Bookmark and Share Email this page Email Print this page Print Feed Feed
Edit Module

Reinventing Ranching

How today's farmers are adapting to environmental demands

(page 2 of 3)

Increasingly, ranchers are engaging in responsible land and water management practices. Silver Creek, seen above,  became an important model for community based conservation efforts in Idaho and throughout the West.  Photograph:  David R. Stoecklein In Blaine County, the percentage of agricultural land slated for development is a continual ascending curve. “If this exponential development of our agricultural lands continues, our community will be faced very shortly with some tough decisions [about our desire for preserving open space and agricultural traditions],” says Jeff Adams with Blaine County Planning and Zoning.

More than the land, it is a way of life that is under pressure. As Trent Jones, a Wood River Land Trust board member and a real estate broker specializing in ranch properties, emphasizes, “It is not just the ranchlands that we are losing, it is the old-line working ranch family.” 

In his lifetime, Bud Purdy has watched the fallout of working family ranches. Although the ranchlands themselves may remain intact as recreational ranches or hobby farms, multigenerational ranching families face tremendous economic pressures in maintaining their family businesses and lifestyle. Rising land costs, taxes, and equipment costs make it extremely difficult to carve a living out of a ranch. “Most of the original families in Silver Creek are gone,” observes Purdy, “and with that you let go of certain traditions.”

Historically, ranchers and environmentalists have been at loggerheads, mostly related to public land use. For decades, ranchers had controlled public lands and operated with little supervision. The access to public land for grazing is essential to many ranchers; it provides them with a year-round forage base essential to their operations. In the mid-1900s, environmentalists grew concerned and vocal about grazing practices. Environmentalists faulted ranchers for overgrazing and degrading the integrity of the ecosystem. The contention escalated into broad-based animosity and distrust. Meanwhile, both ranchers and environmentalists were losing treasured private ranchlands to growth.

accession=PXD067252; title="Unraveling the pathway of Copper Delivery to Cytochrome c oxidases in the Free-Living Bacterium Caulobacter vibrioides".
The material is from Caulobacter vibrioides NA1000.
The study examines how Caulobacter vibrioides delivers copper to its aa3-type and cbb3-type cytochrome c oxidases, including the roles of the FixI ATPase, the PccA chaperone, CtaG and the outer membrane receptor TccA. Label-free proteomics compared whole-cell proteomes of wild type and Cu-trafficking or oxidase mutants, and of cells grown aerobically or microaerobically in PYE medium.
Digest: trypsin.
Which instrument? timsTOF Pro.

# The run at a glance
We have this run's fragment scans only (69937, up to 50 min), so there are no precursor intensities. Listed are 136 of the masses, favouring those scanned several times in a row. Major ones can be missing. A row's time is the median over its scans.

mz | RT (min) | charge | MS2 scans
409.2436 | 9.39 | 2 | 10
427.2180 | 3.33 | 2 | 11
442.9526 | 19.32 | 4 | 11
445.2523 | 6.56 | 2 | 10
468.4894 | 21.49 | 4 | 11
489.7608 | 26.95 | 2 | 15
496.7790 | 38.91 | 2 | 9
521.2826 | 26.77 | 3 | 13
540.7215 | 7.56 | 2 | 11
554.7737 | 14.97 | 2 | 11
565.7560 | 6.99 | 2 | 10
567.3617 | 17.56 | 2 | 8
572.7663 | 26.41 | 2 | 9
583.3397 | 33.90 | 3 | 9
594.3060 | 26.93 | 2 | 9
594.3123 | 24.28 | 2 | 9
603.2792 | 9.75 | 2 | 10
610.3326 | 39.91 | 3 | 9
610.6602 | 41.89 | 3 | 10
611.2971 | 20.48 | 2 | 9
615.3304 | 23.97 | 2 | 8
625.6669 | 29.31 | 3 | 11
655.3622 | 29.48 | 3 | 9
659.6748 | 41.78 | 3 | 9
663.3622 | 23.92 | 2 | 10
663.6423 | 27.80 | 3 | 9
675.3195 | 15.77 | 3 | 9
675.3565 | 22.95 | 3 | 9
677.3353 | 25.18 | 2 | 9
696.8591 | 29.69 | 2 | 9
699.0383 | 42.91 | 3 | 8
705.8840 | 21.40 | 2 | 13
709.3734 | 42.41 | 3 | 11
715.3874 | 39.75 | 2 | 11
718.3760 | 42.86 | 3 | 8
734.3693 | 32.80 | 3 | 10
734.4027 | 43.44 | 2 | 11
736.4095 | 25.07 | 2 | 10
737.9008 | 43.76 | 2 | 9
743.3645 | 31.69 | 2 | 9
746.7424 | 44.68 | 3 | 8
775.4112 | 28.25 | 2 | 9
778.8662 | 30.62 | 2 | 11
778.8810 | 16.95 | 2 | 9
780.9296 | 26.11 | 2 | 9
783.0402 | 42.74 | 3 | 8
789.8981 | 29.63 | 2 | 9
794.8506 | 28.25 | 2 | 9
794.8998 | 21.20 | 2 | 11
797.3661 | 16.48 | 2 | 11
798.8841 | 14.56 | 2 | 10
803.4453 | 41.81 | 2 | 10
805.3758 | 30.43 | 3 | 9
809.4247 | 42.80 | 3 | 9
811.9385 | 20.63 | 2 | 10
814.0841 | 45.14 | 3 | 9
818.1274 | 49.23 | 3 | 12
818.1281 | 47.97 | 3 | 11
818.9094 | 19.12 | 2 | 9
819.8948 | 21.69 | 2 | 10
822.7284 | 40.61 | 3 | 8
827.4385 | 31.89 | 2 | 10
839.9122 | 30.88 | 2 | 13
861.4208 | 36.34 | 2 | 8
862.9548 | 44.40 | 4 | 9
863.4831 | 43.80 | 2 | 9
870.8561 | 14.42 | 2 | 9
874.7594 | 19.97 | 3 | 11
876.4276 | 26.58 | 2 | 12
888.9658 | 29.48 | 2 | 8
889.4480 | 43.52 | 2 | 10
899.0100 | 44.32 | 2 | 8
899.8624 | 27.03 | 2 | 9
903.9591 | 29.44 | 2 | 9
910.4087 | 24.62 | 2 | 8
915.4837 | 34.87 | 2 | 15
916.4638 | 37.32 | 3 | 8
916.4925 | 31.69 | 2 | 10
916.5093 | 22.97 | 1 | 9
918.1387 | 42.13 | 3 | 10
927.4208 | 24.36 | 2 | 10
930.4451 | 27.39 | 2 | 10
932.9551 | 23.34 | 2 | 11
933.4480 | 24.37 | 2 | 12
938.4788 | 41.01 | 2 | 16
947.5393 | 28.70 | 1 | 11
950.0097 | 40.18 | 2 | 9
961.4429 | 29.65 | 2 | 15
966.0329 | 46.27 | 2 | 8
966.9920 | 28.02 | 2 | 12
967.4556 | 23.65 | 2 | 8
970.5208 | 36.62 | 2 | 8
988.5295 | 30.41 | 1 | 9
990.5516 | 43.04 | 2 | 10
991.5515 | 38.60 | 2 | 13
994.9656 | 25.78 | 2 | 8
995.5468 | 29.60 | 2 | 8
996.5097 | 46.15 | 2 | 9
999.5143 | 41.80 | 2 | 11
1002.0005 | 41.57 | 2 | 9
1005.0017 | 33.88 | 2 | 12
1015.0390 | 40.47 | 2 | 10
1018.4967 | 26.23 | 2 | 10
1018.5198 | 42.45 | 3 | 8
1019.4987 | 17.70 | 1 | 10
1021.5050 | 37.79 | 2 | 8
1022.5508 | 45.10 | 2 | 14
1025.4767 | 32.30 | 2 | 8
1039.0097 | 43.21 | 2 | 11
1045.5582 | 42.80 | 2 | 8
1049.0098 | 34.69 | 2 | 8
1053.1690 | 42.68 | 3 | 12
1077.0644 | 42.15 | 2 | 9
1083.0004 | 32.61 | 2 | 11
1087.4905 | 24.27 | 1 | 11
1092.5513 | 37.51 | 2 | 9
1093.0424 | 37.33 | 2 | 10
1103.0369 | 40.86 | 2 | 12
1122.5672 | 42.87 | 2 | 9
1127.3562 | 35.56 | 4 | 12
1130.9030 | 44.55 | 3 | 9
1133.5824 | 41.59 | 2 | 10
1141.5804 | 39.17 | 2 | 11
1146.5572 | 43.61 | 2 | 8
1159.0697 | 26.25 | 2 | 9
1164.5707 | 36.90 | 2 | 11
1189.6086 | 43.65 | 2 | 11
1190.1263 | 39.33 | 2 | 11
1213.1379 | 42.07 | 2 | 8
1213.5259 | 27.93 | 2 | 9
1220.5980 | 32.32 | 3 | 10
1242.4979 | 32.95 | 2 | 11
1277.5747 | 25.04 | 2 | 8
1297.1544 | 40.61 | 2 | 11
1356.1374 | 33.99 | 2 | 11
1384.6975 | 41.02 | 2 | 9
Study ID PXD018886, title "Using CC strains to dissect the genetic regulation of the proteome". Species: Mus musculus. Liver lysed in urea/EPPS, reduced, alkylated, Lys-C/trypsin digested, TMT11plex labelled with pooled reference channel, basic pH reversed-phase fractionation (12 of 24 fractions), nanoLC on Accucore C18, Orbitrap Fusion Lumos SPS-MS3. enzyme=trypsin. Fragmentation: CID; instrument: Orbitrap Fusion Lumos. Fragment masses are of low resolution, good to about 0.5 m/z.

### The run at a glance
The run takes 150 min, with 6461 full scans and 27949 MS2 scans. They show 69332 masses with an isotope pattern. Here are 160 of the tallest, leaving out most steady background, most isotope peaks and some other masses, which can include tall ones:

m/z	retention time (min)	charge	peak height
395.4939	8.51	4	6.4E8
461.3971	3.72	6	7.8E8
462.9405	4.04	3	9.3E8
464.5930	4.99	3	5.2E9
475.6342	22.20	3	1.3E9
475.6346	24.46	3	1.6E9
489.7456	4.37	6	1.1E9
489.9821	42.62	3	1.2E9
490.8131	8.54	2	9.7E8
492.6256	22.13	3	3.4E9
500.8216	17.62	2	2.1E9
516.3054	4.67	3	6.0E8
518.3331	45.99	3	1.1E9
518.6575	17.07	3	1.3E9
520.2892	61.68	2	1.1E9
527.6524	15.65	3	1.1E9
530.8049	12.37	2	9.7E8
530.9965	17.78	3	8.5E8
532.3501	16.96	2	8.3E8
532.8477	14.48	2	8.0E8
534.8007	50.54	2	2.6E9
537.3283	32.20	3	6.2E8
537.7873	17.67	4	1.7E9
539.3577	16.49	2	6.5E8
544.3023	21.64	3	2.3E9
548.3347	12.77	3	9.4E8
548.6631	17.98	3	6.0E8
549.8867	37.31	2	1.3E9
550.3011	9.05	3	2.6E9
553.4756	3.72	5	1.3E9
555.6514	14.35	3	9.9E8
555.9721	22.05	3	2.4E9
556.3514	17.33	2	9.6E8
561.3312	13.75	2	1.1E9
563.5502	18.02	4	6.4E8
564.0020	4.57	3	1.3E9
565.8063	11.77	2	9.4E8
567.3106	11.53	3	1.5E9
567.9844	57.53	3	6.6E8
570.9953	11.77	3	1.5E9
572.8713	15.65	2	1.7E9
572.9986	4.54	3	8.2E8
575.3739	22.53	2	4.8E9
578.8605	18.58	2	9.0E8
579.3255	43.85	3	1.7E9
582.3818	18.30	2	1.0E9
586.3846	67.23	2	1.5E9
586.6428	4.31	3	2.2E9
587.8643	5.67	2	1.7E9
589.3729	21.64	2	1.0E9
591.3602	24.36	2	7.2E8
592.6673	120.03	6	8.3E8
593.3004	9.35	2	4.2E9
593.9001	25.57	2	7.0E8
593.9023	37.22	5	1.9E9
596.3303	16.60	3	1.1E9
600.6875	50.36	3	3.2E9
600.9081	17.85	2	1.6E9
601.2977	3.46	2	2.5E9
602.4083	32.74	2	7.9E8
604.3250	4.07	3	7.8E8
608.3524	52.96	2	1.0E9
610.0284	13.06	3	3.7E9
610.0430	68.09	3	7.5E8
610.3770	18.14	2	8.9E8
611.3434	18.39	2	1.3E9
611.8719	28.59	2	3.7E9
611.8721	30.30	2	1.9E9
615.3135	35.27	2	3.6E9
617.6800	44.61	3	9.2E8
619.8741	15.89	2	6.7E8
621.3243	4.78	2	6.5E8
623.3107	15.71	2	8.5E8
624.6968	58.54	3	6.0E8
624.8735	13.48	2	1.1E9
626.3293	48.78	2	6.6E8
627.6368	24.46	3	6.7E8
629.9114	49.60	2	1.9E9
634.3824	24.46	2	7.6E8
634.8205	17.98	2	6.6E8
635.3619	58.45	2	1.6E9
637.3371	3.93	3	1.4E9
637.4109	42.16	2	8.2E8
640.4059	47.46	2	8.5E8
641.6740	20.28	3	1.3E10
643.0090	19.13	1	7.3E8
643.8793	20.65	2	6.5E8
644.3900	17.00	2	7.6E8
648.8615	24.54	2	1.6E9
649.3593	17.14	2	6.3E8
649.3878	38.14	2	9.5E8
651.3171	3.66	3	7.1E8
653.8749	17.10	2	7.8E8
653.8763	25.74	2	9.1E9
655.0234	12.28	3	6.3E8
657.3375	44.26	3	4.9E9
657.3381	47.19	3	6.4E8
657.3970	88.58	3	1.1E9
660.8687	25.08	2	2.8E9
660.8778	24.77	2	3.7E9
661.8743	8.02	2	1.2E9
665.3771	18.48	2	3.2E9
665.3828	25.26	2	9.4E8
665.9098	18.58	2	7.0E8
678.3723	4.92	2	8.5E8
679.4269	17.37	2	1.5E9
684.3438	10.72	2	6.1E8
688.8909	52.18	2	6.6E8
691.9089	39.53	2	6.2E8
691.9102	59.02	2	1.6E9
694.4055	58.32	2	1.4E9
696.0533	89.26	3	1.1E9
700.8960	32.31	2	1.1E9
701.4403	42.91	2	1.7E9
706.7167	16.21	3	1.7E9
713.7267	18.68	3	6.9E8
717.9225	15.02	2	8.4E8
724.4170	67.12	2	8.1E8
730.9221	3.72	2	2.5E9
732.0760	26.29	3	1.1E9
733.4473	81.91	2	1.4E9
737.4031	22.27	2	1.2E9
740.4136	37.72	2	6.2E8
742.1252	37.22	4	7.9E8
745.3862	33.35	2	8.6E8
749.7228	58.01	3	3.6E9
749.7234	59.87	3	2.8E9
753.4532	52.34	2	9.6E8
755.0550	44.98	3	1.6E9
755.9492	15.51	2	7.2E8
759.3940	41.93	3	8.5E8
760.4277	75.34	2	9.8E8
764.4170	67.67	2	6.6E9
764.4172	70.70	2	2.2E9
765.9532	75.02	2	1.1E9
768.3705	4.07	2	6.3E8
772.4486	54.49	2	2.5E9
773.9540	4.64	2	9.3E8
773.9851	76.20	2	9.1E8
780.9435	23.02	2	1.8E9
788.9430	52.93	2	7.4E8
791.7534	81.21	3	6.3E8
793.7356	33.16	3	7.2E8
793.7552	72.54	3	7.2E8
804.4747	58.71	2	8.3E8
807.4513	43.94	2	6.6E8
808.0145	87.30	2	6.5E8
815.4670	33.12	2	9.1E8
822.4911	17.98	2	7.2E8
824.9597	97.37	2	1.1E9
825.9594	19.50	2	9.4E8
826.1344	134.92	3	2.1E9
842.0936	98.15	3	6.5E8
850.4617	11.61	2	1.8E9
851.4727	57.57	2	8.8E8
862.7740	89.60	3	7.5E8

Bud Purdy has played a lead role in preserving the spectacular and beloved Silver Creek Landscape. At 91 he still actively manages his ranch. Find him on his horse, motoring around in his pickup truck or cherokee plane, or lunching at the Picabo store.  Photographs David R. Stoecklein


Wallace Stegner, the “dean of Western writers,” once called the West “the geography of hope.” Despite challenges, a sea of change in attitudes and practices has been emerging throughout the West. Environmentalists, ranchers and policymakers have begun collaborating more frequently and extensively. Both sides share a reverence for the land. Environmentalists are recognizing that by weakening ranchers, they abet fragmentation of the lands they are trying to save.

Increasingly, environmental groups make efforts to support ranchers. Local heroes like Guy Bonnivier, Silver Creek Preserve’s first manager, have helped many ranchers adopt better land and water use practices. Communities have supported novel legislation, such as Transferable Development Rights (TDRs) and Open Space levies, to help both the working rancher and the ranch investor preserve land and family legacy.

Today’s Ranching Visionaries:

The Beans & The Peaveys

The values and vision that inspired the Silver Creek ranchers thrive today in the rangeland east of Carey. Two ranching families, with remarkably different profiles, are reinvigorating the ranch business and cooperating to preserve an ambitiously large swath of private and public land. Their vision encompasses millions of acres—from the highest summits of the Pioneer Mountains to the Snake River Plain. If they achieve their vision, their impact will be historic beyond the scale of Silver Creek.

Brian and Kathleen Bean purchased 7,500 acres of Bud Purdy’s ranch on the edge of the Craters of the Moon National Monument in 1999. Lava Lake Ranch is situated on Goodale’s Cutoff of the Oregon Trail 15 miles east of Carey and Silver Creek.  The Beans are not a multigenerational ranching family; Brian is a successful banker from California, Kathleen had been on staff at The Nature Conservancy for seven years. They share a passion and reverence for the natural world and the wide-open West. They committed that they would find and steward a homestead in the West. >>>


Sun Valley Magazine encourages its readers to post thoughtful and respectful comments on all of our online stories. Your comments may be edited for length and language.

Add your comment:

Subscribe Today!

Edit Module
Edit Module